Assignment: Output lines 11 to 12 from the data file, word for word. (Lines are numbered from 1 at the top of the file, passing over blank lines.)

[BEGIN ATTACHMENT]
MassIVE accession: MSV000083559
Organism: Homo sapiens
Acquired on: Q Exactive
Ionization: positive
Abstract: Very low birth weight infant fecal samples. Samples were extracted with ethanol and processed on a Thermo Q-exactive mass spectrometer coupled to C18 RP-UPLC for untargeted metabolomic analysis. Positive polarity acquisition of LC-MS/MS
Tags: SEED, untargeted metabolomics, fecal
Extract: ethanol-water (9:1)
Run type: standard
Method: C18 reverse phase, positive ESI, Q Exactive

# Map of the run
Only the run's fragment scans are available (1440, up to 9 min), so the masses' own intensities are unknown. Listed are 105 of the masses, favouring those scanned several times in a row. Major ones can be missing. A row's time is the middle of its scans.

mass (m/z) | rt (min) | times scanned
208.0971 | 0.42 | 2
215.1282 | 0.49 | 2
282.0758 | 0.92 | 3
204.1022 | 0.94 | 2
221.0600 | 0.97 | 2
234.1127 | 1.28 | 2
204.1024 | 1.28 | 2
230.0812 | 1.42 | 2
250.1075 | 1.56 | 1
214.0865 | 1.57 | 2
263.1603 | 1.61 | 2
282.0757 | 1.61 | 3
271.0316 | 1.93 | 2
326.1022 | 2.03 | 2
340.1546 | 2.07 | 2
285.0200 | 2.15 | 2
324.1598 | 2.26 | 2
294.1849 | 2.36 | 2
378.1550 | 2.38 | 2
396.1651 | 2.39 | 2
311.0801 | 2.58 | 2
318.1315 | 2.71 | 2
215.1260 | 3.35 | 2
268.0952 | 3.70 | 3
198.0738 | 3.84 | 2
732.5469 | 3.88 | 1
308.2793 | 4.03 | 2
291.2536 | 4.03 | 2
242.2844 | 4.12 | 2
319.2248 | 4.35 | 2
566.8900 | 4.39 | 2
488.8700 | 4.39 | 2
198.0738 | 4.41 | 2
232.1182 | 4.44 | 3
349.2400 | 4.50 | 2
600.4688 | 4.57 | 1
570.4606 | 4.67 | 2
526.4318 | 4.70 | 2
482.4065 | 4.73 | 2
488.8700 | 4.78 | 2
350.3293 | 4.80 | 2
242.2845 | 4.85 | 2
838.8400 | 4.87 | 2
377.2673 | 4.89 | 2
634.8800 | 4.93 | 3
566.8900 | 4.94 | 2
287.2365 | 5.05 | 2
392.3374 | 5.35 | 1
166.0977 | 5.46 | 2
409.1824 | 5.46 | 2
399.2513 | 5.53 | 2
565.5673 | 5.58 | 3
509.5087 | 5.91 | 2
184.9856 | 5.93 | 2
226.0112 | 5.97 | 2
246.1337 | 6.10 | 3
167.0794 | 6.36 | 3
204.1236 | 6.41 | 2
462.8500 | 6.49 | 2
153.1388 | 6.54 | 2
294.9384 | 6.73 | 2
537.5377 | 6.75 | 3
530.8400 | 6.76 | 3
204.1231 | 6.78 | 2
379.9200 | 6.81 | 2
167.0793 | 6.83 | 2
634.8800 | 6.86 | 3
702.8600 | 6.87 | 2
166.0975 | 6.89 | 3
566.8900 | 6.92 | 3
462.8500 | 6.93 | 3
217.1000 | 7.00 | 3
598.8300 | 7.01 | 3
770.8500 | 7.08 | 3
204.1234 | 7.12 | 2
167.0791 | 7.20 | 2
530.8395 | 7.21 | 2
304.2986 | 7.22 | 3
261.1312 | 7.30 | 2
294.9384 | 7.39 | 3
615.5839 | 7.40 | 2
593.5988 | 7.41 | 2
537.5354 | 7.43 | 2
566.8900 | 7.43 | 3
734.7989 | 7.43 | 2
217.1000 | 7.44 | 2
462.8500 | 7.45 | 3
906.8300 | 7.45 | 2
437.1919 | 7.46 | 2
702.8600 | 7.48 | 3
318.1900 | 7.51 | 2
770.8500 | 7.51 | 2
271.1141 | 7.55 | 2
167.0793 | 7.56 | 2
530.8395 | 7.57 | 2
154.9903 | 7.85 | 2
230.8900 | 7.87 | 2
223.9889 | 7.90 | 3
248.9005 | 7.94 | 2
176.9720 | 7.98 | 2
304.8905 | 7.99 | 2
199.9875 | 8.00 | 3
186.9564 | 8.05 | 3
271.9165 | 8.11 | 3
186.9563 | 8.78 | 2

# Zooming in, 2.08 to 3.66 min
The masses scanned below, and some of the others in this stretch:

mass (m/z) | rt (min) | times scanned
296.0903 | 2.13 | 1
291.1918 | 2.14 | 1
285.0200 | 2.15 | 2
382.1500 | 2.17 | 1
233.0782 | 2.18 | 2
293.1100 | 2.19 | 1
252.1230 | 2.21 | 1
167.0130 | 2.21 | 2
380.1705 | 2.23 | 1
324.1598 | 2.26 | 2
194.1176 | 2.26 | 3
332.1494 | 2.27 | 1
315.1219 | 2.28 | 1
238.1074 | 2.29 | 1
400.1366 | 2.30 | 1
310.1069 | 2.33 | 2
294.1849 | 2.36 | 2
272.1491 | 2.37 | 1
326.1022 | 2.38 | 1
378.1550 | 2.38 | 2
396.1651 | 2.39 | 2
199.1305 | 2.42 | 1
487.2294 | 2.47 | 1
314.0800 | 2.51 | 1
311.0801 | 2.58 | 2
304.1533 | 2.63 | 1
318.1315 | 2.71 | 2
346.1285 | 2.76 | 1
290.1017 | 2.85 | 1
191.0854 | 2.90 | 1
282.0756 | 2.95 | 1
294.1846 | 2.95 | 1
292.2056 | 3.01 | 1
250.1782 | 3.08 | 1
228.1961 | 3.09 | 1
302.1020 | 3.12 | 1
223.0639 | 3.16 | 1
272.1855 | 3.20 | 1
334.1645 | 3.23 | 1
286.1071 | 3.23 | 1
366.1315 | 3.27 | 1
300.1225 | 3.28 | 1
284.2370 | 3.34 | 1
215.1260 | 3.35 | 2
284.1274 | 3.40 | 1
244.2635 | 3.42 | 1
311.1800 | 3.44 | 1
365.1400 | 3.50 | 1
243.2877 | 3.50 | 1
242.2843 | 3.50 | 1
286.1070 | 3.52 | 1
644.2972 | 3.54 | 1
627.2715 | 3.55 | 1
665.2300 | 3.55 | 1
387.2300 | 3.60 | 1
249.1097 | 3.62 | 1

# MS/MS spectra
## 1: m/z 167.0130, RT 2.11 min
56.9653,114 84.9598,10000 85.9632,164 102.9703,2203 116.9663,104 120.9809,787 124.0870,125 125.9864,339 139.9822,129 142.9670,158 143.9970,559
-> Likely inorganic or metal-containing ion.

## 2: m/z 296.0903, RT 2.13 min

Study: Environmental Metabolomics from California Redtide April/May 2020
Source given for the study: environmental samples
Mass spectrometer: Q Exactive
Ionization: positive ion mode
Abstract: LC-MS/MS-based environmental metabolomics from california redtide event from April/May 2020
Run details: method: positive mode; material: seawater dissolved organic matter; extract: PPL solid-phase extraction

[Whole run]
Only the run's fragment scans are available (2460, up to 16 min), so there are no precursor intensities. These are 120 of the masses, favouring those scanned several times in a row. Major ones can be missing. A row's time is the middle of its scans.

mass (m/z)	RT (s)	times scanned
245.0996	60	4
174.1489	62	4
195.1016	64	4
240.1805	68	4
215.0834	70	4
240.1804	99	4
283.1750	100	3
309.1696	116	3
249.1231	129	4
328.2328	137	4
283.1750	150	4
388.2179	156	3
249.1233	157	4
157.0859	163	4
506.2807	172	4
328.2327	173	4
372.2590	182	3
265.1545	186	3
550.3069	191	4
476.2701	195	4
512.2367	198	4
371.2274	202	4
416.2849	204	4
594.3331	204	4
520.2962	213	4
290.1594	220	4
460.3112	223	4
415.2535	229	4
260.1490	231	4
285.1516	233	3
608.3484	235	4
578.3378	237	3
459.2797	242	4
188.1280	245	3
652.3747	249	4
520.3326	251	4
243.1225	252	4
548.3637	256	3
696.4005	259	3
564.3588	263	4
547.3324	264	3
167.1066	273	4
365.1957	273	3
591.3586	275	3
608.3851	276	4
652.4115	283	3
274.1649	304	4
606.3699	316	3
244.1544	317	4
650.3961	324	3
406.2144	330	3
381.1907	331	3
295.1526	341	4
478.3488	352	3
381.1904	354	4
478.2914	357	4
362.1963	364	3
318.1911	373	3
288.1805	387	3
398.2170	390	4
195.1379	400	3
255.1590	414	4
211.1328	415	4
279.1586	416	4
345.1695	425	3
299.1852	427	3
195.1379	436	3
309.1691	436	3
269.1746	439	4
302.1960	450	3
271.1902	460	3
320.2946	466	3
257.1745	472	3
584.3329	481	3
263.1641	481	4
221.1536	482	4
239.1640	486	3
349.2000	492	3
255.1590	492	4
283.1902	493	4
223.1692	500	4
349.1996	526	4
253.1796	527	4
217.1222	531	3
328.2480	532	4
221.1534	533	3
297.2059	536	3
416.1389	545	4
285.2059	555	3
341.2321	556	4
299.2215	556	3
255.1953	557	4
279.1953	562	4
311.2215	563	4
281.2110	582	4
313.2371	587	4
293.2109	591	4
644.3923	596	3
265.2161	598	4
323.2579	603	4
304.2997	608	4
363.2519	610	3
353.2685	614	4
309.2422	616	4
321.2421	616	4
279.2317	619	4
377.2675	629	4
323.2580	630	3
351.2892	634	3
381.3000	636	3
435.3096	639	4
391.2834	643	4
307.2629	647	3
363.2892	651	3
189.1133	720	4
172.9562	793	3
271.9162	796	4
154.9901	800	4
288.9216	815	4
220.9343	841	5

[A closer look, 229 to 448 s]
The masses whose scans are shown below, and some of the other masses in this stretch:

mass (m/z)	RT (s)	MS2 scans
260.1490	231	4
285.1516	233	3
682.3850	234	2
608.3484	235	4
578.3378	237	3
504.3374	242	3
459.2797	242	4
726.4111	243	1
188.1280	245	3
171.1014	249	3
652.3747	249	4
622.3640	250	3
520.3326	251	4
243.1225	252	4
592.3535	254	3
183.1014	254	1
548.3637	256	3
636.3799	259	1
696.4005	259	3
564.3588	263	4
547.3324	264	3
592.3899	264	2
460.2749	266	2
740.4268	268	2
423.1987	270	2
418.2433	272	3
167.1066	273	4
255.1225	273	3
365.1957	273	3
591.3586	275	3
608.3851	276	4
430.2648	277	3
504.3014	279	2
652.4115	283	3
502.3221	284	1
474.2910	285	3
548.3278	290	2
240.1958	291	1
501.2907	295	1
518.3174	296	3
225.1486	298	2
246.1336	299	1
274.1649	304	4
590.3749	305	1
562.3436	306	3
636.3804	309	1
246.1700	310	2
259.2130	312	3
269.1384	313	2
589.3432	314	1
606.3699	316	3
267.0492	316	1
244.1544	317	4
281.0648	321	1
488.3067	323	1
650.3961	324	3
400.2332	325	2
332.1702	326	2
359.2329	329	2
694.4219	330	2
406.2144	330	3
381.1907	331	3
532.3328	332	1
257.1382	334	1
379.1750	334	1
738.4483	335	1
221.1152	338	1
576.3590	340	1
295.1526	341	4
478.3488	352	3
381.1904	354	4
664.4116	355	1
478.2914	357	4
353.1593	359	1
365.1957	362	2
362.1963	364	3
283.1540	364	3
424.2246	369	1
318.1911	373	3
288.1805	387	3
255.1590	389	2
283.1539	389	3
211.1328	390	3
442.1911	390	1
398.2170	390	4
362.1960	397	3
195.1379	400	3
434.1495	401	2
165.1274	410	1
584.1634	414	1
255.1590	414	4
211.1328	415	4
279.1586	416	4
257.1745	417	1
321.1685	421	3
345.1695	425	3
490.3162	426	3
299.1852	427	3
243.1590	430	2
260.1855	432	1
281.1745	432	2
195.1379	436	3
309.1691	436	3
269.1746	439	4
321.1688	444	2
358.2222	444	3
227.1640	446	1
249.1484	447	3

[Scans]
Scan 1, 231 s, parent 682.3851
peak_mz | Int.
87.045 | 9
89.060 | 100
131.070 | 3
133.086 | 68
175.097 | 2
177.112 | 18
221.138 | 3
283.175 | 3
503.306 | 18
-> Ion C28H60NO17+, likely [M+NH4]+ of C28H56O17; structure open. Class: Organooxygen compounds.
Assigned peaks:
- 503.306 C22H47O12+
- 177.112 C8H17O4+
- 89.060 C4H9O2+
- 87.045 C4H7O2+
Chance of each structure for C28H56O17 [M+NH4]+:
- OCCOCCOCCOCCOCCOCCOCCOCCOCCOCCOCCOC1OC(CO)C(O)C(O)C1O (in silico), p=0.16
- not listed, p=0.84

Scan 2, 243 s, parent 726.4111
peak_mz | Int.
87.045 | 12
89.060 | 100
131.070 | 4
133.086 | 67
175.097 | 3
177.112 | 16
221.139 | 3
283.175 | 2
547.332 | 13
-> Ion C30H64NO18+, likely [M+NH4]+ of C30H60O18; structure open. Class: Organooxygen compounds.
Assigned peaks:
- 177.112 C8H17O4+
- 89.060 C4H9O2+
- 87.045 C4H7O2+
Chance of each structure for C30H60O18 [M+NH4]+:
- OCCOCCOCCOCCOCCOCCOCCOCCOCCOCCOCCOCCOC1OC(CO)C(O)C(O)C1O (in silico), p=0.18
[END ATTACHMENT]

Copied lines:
Only the run's fragment scans are available (1440, up to 9 min), so the masses' own intensities are unknown. Listed are 105 of the masses, favouring those scanned several times in a row. Major ones can be missing. A row's time is the middle of its scans.

mass (m/z) | rt (min) | times scanned